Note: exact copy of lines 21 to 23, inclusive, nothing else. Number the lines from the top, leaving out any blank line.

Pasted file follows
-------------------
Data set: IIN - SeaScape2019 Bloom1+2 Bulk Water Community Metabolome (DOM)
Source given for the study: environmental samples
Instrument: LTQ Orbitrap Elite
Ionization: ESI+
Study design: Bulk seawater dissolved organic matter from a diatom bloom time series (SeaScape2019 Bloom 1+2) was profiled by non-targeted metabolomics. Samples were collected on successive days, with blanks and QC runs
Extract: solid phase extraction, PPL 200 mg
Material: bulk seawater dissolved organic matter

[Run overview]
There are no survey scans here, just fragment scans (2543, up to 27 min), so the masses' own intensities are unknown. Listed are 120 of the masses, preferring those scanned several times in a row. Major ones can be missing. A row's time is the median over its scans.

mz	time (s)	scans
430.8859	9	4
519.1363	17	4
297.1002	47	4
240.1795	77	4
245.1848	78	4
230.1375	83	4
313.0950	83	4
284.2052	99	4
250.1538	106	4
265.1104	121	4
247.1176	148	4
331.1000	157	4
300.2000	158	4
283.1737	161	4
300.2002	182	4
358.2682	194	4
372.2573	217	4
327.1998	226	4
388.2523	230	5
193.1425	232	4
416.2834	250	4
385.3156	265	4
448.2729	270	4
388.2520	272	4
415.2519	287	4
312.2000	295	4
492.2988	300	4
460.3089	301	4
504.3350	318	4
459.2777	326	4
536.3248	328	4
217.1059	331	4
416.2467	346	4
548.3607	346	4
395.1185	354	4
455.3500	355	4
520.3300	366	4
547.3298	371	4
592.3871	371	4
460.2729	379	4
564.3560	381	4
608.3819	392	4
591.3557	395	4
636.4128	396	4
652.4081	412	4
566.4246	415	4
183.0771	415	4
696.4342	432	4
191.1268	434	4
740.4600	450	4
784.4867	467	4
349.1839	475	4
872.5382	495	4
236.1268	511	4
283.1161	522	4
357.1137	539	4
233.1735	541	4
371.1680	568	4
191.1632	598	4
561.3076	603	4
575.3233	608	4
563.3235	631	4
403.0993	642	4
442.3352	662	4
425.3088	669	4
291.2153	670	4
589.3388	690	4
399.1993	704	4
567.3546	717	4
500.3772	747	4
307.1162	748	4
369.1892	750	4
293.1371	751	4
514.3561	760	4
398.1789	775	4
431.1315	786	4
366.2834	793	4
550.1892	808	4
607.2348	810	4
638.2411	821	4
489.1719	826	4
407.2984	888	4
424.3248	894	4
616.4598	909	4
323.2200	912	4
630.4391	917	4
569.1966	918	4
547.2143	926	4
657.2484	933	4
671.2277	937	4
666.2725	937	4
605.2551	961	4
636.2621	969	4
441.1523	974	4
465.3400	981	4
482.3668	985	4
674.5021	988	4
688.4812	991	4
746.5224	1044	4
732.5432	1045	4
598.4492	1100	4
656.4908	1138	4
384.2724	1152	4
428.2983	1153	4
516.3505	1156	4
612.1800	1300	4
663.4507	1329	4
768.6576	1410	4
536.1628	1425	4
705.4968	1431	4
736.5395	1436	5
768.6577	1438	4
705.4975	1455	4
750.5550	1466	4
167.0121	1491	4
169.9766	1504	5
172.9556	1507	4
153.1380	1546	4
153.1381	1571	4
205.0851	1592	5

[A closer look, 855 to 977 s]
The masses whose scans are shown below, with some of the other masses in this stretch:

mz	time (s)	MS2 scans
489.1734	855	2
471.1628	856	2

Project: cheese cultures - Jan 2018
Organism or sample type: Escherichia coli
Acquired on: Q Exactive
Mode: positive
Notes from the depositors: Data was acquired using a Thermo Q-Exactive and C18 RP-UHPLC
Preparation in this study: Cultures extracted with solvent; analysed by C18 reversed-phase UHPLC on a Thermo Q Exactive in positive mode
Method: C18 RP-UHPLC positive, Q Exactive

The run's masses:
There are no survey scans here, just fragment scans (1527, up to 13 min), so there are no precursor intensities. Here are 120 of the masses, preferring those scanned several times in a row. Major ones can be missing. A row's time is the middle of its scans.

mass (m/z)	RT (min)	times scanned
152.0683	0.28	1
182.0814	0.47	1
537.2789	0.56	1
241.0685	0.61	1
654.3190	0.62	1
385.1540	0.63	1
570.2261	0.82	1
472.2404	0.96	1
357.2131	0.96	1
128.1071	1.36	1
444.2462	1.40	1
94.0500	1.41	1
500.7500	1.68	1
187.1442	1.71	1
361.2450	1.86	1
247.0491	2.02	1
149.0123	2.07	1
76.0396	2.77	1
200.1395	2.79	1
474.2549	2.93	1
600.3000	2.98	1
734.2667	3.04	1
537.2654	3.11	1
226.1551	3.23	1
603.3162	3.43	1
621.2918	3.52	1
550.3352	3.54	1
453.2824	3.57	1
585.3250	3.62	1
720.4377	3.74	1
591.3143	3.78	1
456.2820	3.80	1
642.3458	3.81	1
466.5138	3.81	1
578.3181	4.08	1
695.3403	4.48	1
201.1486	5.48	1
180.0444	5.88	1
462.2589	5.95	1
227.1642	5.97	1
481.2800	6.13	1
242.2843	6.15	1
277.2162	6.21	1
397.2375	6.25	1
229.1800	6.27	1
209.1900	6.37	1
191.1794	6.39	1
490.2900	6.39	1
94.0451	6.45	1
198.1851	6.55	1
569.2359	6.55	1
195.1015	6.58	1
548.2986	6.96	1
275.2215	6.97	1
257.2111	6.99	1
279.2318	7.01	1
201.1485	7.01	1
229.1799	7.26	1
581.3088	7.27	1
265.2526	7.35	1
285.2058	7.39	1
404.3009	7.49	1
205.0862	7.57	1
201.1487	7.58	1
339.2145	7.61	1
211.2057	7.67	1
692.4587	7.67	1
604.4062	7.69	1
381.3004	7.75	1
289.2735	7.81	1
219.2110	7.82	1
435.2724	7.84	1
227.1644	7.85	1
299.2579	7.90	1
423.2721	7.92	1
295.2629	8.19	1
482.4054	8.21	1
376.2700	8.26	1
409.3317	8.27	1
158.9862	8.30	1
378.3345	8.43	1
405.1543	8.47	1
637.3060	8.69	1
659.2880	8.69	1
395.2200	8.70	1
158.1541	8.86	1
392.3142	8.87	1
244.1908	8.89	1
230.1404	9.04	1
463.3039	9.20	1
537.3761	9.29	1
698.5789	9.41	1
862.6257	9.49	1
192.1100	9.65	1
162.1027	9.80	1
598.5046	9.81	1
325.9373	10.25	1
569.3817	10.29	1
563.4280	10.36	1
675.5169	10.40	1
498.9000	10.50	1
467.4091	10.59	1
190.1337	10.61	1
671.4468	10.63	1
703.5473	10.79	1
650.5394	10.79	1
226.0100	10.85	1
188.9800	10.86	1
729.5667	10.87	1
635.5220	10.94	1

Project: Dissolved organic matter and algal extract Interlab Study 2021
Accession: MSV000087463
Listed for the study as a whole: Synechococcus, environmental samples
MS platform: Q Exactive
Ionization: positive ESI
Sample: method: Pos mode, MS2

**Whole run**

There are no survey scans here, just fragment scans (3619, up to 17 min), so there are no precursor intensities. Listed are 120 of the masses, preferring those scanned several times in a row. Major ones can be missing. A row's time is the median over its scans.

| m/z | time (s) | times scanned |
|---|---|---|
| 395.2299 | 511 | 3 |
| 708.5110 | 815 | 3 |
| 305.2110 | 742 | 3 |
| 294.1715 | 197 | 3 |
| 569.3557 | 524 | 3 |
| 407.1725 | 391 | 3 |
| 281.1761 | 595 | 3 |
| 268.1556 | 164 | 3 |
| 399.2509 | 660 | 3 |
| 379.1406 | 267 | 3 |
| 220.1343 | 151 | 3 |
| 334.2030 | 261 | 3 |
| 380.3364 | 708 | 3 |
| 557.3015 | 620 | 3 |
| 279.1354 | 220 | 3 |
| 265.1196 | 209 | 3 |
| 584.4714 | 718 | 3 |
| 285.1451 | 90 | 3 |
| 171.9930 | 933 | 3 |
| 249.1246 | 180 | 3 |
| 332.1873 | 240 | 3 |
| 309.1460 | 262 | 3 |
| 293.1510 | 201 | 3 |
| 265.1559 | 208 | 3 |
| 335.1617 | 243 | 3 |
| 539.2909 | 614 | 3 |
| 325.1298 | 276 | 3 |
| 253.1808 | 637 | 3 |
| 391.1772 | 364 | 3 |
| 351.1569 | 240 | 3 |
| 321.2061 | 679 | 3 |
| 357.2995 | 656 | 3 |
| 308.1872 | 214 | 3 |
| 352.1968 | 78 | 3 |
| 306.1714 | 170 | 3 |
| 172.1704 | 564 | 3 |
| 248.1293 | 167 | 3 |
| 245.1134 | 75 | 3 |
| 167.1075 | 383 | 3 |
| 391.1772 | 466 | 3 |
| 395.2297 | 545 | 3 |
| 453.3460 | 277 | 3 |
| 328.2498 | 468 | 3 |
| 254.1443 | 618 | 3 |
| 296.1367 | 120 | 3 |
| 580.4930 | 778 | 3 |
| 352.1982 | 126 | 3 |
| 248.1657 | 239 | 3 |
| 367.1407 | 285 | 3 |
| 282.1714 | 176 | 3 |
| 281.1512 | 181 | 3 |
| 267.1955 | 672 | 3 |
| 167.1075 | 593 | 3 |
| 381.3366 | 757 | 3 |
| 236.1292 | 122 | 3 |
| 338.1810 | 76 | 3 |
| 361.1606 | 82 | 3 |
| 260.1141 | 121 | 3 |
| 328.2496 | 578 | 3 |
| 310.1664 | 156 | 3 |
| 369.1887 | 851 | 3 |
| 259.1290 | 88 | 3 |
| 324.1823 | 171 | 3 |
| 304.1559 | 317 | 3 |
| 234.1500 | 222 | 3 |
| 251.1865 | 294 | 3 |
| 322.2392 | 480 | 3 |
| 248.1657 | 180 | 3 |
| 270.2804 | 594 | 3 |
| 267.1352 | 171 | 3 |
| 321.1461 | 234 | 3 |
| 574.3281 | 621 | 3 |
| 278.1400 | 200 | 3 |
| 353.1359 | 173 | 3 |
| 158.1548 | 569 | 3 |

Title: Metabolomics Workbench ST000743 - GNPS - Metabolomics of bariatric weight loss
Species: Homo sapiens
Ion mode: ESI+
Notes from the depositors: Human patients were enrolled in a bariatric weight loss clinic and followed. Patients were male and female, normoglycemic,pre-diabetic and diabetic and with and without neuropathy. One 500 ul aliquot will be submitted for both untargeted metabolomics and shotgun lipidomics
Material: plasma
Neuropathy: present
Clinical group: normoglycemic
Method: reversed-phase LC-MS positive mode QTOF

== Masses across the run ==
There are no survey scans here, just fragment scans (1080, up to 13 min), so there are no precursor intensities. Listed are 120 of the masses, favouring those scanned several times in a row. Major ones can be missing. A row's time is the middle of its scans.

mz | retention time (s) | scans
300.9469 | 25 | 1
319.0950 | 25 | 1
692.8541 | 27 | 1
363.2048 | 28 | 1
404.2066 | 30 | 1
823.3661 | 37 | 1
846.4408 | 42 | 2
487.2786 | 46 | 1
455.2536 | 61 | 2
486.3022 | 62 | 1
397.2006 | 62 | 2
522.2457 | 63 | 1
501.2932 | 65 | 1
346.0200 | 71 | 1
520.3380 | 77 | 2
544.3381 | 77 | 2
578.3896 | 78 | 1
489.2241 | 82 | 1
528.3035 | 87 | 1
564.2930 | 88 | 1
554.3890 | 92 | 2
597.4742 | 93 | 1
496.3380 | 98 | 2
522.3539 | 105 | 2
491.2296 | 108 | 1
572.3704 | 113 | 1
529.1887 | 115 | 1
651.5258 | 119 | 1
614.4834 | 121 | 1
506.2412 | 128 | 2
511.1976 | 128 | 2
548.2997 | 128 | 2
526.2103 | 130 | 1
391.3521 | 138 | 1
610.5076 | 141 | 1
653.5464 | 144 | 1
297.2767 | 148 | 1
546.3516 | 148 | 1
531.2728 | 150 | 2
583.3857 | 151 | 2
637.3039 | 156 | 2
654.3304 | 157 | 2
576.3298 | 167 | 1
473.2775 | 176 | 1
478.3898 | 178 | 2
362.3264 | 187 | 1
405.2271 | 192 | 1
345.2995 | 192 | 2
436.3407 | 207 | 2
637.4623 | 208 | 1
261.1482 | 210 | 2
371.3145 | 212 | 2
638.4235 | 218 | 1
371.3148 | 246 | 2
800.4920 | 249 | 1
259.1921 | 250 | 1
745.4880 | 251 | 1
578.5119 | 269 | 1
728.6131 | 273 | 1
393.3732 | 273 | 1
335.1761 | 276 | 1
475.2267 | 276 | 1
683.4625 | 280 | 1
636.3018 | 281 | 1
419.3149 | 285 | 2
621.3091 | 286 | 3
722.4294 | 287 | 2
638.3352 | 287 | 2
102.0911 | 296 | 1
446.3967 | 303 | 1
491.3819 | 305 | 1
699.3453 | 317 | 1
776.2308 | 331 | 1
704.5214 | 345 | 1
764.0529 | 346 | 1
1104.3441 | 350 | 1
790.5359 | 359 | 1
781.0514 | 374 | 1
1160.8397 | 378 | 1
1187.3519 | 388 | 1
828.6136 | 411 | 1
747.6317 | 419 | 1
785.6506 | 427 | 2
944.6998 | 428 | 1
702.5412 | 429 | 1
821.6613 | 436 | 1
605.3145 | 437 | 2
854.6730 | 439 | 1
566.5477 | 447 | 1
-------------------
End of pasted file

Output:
247.1176	148	4
331.1000	157	4
300.2000	158	4